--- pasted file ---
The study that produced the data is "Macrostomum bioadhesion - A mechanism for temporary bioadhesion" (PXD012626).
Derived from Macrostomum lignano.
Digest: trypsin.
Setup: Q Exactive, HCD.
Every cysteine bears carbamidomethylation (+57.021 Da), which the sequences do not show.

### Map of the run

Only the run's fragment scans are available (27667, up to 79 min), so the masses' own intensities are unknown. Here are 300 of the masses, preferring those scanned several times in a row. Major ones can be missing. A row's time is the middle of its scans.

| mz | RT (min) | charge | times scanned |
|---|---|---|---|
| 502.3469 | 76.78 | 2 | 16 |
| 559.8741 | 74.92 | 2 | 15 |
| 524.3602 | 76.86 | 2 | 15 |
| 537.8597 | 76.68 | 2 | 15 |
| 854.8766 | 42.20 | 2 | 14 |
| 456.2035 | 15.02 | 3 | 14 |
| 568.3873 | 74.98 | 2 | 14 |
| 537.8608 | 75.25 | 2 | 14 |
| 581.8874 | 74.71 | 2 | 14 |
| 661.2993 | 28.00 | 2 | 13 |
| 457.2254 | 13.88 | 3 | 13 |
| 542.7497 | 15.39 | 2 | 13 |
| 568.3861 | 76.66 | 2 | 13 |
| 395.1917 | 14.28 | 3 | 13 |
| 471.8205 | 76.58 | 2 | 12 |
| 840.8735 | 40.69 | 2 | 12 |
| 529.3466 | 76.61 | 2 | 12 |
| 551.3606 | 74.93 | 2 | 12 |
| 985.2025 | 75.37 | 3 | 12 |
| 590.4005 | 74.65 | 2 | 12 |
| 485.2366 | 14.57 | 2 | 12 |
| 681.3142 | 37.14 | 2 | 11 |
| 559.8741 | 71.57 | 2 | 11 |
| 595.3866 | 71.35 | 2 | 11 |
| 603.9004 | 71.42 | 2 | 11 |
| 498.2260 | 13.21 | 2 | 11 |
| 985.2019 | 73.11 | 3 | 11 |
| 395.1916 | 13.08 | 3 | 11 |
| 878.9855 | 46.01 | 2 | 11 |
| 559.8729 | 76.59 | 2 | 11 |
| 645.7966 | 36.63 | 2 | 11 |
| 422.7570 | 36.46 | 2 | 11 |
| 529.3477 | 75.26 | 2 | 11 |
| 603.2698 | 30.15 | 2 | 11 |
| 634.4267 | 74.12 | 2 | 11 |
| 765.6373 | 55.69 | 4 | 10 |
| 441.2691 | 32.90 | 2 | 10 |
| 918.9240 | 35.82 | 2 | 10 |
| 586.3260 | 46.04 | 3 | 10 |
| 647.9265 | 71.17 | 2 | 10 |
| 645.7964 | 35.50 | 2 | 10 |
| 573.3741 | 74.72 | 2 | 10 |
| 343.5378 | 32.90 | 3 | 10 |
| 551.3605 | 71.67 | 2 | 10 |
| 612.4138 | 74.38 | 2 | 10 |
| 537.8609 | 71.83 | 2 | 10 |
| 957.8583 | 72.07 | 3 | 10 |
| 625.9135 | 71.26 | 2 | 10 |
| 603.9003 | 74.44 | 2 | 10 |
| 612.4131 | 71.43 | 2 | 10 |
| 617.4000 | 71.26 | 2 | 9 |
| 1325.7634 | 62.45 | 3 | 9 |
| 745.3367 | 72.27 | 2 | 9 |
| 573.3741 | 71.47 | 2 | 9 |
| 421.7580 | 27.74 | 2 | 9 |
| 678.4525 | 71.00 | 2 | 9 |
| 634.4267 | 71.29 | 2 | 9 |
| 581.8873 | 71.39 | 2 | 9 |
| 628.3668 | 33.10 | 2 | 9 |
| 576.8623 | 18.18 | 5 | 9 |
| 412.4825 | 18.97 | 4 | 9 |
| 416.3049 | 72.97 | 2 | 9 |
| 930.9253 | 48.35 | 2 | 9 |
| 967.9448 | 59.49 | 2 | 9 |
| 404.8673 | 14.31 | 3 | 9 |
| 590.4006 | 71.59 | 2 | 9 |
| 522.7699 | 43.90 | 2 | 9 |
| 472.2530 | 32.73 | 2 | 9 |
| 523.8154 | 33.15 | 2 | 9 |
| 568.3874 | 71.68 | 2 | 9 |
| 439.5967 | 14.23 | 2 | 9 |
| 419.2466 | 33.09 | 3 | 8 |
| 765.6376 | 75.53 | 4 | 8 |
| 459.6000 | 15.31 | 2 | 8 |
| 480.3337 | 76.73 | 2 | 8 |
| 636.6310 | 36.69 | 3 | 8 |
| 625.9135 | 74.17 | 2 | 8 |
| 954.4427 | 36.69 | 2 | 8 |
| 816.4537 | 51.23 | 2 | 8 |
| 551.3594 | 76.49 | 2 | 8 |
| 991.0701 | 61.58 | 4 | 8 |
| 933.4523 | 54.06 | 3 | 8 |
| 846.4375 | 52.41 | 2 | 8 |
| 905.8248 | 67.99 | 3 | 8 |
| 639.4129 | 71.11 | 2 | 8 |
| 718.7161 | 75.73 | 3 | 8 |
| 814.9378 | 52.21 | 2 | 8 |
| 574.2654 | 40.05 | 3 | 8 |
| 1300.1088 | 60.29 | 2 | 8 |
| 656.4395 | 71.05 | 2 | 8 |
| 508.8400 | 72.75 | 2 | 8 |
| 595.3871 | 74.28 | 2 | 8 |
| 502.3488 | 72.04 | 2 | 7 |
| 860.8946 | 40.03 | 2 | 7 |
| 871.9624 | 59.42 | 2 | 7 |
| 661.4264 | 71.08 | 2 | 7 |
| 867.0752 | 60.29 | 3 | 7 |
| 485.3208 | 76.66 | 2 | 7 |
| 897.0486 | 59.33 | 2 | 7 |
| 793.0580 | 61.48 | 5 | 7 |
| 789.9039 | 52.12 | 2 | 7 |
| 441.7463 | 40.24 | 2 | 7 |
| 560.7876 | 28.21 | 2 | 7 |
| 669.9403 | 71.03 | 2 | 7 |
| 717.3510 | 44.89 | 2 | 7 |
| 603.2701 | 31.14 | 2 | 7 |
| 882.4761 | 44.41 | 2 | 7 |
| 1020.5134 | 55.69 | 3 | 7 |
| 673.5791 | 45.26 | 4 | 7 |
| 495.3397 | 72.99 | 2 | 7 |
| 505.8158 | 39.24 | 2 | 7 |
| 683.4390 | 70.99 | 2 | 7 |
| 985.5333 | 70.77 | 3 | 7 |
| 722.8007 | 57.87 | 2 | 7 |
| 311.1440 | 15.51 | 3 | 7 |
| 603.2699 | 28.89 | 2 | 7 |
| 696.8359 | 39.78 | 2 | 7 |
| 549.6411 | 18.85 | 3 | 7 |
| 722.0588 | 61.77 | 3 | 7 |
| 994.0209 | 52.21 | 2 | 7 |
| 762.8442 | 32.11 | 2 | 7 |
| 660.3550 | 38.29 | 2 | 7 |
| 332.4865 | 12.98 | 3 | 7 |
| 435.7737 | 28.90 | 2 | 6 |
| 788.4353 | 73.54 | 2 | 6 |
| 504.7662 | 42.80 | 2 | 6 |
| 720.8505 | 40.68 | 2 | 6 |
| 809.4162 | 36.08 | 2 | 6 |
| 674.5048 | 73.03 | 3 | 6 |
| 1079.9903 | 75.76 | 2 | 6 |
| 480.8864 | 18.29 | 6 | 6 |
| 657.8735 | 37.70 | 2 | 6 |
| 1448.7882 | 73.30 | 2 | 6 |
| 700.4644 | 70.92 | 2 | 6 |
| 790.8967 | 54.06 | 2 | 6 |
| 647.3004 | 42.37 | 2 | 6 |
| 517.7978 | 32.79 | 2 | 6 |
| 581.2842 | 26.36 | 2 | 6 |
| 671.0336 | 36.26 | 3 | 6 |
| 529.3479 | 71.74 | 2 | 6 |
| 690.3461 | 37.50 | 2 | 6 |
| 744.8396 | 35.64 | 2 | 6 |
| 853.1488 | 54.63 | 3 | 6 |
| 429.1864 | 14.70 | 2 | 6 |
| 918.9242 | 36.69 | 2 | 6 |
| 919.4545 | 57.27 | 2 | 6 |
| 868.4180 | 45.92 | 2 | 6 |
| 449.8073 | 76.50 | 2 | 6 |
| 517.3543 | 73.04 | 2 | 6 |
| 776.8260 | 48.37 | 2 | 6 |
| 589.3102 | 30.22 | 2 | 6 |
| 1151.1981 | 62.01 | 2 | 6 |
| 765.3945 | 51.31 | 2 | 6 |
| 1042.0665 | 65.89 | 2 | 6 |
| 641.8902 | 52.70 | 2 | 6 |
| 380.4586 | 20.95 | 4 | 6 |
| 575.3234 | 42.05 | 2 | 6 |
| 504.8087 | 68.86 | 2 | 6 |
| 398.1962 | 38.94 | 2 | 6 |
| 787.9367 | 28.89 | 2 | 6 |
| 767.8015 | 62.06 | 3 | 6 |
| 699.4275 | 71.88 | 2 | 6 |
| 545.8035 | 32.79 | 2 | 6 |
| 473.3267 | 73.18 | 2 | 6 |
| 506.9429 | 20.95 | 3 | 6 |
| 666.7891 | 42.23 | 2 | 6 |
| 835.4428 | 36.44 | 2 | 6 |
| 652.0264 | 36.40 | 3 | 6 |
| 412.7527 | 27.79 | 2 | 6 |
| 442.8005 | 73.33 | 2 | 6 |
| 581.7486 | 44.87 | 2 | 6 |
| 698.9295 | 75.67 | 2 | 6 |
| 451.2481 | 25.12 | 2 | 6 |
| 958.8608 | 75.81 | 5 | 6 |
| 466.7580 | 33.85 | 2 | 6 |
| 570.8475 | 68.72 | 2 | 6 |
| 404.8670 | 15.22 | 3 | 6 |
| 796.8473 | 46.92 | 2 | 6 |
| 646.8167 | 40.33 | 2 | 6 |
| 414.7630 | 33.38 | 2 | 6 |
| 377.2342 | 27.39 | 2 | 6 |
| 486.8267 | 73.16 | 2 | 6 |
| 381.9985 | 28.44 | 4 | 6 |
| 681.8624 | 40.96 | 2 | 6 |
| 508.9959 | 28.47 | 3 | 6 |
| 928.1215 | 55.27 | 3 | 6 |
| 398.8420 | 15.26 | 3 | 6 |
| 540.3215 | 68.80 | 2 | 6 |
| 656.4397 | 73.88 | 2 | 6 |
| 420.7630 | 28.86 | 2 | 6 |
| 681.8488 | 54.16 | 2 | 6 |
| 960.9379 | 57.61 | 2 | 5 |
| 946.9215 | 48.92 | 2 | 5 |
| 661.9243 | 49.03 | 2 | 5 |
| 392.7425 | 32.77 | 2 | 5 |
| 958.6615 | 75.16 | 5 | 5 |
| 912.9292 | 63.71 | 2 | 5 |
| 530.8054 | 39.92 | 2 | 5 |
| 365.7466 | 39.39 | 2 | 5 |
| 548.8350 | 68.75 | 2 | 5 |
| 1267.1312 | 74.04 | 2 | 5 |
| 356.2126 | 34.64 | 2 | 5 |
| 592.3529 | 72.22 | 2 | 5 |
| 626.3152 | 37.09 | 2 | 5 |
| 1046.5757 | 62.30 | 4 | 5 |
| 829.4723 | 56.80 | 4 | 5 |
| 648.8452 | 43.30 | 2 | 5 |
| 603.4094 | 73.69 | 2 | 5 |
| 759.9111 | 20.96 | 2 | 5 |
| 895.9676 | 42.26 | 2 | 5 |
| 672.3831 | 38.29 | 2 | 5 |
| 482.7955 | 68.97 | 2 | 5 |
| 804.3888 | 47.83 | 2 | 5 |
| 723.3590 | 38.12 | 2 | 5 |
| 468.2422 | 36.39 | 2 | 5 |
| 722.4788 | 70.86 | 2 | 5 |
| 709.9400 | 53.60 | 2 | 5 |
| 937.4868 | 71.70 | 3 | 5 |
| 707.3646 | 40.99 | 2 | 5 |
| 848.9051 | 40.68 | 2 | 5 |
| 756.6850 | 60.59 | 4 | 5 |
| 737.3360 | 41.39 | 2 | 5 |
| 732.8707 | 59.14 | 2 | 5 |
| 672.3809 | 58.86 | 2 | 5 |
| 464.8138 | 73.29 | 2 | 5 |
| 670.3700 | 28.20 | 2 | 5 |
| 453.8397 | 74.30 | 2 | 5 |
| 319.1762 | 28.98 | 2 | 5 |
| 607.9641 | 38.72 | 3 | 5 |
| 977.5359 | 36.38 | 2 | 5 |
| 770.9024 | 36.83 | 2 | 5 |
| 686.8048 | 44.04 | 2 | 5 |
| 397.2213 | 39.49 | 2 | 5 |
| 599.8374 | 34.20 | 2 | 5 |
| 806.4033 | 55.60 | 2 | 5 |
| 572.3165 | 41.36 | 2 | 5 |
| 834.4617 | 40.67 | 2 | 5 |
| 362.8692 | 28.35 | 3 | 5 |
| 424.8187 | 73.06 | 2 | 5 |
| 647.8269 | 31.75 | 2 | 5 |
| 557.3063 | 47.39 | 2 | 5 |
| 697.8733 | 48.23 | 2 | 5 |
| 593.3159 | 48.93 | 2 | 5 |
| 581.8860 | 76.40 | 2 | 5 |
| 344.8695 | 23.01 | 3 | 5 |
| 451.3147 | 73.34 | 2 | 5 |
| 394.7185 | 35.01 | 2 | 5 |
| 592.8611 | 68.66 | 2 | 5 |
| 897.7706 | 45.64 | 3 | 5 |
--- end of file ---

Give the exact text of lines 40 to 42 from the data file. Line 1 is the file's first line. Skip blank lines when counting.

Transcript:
| 645.7966 | 36.63 | 2 | 11 |
| 422.7570 | 36.46 | 2 | 11 |
| 529.3477 | 75.26 | 2 | 11 |